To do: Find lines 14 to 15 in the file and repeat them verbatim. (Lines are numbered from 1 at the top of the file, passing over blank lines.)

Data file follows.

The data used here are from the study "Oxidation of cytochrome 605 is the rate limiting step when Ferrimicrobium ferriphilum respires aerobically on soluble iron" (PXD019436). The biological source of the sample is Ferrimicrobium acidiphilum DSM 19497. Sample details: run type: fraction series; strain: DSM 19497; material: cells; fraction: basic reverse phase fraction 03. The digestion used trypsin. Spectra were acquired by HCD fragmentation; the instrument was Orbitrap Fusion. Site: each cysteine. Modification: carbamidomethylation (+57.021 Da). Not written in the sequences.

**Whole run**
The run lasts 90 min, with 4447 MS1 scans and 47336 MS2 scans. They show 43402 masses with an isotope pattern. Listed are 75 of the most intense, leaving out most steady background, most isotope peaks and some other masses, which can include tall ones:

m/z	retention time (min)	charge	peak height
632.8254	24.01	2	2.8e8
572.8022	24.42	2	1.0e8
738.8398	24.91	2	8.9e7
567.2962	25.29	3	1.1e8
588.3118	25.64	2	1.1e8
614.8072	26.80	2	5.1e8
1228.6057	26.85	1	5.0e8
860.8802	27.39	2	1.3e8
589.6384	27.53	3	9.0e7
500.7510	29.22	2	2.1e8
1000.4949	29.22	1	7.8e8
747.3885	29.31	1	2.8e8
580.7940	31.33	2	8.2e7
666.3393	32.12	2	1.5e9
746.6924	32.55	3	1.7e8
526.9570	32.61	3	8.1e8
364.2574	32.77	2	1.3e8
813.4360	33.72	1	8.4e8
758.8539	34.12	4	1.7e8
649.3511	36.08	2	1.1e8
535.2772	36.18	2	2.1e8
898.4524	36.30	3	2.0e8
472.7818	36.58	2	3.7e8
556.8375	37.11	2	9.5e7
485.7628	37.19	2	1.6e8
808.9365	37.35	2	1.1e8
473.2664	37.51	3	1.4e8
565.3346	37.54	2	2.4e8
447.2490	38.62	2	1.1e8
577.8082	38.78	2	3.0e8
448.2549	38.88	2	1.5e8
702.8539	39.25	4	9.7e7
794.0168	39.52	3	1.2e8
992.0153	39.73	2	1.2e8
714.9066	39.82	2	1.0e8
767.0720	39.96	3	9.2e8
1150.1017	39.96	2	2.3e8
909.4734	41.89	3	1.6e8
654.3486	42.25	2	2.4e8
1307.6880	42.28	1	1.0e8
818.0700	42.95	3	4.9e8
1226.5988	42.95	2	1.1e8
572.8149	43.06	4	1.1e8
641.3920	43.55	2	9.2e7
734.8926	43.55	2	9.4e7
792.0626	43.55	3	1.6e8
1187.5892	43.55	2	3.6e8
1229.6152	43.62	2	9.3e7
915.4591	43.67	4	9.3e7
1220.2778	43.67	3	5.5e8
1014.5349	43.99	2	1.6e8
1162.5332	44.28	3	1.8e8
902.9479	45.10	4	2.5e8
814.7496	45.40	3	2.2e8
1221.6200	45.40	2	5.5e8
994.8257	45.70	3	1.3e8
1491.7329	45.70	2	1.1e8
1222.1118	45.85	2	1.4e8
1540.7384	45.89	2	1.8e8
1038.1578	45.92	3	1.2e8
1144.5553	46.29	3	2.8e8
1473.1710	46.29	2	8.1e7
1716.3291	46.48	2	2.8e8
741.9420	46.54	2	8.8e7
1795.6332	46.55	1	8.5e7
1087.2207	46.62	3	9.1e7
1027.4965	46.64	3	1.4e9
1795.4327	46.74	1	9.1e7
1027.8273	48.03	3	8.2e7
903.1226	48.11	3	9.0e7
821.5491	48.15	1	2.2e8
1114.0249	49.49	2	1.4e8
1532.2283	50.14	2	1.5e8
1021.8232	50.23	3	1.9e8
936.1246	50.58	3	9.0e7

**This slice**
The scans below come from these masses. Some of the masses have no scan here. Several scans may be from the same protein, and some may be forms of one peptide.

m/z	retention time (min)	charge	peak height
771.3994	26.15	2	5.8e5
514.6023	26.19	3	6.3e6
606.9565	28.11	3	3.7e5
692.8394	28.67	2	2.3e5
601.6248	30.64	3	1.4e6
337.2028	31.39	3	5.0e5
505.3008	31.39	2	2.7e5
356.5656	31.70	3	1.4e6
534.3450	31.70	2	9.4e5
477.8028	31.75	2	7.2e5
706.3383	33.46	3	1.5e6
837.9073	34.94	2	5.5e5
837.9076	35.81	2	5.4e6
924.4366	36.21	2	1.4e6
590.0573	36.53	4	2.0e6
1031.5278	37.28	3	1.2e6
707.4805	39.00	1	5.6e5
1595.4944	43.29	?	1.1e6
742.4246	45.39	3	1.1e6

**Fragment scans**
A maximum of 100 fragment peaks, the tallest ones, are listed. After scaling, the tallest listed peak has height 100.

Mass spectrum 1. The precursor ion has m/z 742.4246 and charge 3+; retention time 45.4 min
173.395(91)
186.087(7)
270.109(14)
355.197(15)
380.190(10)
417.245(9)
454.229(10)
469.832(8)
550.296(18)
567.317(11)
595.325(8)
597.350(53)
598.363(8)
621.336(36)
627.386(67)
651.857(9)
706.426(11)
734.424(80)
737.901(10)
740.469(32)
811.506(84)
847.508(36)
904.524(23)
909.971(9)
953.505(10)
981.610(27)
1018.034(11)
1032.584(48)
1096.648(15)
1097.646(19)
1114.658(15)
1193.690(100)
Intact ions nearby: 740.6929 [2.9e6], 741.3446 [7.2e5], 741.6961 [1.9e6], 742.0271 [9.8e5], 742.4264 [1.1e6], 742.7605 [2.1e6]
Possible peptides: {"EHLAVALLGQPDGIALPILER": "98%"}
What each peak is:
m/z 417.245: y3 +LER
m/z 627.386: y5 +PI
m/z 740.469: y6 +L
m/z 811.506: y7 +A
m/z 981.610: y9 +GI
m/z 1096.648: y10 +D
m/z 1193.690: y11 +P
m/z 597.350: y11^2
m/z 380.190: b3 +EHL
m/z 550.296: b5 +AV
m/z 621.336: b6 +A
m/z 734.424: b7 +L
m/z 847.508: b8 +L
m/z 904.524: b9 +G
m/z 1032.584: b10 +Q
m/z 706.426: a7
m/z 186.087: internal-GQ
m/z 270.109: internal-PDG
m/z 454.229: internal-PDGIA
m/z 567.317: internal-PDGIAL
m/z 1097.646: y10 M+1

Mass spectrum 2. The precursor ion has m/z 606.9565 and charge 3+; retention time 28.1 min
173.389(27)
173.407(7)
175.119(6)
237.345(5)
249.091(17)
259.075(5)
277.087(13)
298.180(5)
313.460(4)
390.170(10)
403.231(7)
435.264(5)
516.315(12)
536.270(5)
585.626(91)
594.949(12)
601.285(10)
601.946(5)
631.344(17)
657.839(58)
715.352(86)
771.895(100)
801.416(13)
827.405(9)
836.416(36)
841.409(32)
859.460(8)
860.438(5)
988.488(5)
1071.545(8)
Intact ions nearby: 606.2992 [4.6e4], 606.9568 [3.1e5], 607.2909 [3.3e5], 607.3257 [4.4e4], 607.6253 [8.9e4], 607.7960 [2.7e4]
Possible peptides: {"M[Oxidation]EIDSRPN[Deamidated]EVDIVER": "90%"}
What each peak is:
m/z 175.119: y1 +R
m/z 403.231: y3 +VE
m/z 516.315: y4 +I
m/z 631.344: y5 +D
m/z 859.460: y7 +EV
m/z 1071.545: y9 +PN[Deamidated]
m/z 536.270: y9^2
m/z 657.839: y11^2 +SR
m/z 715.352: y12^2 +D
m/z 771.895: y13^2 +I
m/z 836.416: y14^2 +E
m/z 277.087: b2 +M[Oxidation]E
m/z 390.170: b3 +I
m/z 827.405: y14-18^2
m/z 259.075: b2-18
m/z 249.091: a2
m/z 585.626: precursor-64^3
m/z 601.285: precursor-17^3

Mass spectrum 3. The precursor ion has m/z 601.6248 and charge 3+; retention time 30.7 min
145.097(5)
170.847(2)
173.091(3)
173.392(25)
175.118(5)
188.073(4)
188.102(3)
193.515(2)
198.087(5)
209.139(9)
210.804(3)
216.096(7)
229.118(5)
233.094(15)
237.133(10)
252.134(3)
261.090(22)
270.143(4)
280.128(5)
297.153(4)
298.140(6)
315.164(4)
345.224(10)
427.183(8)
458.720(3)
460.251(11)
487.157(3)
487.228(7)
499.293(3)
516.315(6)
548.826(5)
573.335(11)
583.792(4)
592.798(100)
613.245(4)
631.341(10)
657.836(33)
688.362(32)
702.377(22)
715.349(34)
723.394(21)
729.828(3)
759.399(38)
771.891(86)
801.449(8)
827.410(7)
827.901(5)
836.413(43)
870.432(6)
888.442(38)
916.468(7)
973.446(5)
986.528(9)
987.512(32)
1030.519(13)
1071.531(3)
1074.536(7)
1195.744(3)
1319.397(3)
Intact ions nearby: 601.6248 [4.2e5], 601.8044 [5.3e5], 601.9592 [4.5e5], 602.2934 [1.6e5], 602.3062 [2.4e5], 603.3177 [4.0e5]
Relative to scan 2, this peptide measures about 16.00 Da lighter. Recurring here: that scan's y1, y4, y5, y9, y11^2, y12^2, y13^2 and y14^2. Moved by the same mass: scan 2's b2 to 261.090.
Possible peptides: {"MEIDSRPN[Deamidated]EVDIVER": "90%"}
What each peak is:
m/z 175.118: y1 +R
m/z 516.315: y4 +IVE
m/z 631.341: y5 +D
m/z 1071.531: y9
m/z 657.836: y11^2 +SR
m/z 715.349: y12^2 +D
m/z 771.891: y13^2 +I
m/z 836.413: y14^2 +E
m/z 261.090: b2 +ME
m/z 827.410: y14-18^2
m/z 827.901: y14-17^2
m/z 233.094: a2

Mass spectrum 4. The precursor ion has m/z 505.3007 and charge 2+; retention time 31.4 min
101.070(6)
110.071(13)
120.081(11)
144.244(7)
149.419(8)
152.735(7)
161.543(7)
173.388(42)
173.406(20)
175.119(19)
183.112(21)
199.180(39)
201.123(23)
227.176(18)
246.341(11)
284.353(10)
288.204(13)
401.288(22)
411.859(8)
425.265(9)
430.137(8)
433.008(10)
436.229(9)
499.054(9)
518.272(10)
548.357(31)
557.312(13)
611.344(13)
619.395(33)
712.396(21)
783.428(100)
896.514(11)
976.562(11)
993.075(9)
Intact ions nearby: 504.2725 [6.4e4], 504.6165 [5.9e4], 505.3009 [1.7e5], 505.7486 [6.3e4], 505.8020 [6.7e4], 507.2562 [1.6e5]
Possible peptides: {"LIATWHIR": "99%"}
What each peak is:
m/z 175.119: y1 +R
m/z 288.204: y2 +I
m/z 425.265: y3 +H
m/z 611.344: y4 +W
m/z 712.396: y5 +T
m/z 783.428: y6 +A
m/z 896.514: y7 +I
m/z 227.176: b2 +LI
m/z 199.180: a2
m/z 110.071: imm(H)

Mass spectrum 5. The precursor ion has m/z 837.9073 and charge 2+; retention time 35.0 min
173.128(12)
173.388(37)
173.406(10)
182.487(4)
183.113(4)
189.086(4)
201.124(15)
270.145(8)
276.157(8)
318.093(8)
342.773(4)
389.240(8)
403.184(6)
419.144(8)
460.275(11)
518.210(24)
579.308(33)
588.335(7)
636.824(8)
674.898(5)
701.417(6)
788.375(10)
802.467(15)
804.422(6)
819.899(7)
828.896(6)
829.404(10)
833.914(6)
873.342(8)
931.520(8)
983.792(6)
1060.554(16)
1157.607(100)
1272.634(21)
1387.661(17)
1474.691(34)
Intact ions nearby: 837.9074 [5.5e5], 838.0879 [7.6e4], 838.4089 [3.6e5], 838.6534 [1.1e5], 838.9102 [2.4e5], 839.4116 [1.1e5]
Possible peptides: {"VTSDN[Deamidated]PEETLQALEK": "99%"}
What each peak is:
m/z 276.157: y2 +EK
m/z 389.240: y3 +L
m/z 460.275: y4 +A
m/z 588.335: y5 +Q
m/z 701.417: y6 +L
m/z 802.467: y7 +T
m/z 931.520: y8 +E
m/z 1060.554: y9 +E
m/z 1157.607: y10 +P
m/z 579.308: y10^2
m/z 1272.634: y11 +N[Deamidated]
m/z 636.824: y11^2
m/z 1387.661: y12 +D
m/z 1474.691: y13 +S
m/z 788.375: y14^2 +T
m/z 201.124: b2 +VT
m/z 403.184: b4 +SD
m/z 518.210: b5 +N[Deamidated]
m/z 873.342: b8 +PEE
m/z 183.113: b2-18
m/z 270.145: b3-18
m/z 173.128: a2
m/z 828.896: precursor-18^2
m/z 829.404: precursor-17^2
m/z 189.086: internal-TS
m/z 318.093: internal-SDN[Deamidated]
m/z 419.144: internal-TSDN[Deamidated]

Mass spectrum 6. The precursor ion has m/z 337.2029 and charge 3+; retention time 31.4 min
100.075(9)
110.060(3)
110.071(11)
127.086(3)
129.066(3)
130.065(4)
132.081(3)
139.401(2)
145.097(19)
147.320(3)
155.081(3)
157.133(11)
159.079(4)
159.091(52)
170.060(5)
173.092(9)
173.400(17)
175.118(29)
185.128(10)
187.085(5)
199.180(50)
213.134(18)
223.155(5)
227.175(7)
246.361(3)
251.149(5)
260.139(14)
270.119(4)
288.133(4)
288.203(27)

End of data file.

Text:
500.7510	29.22	2	2.1e8
1000.4949	29.22	1	7.8e8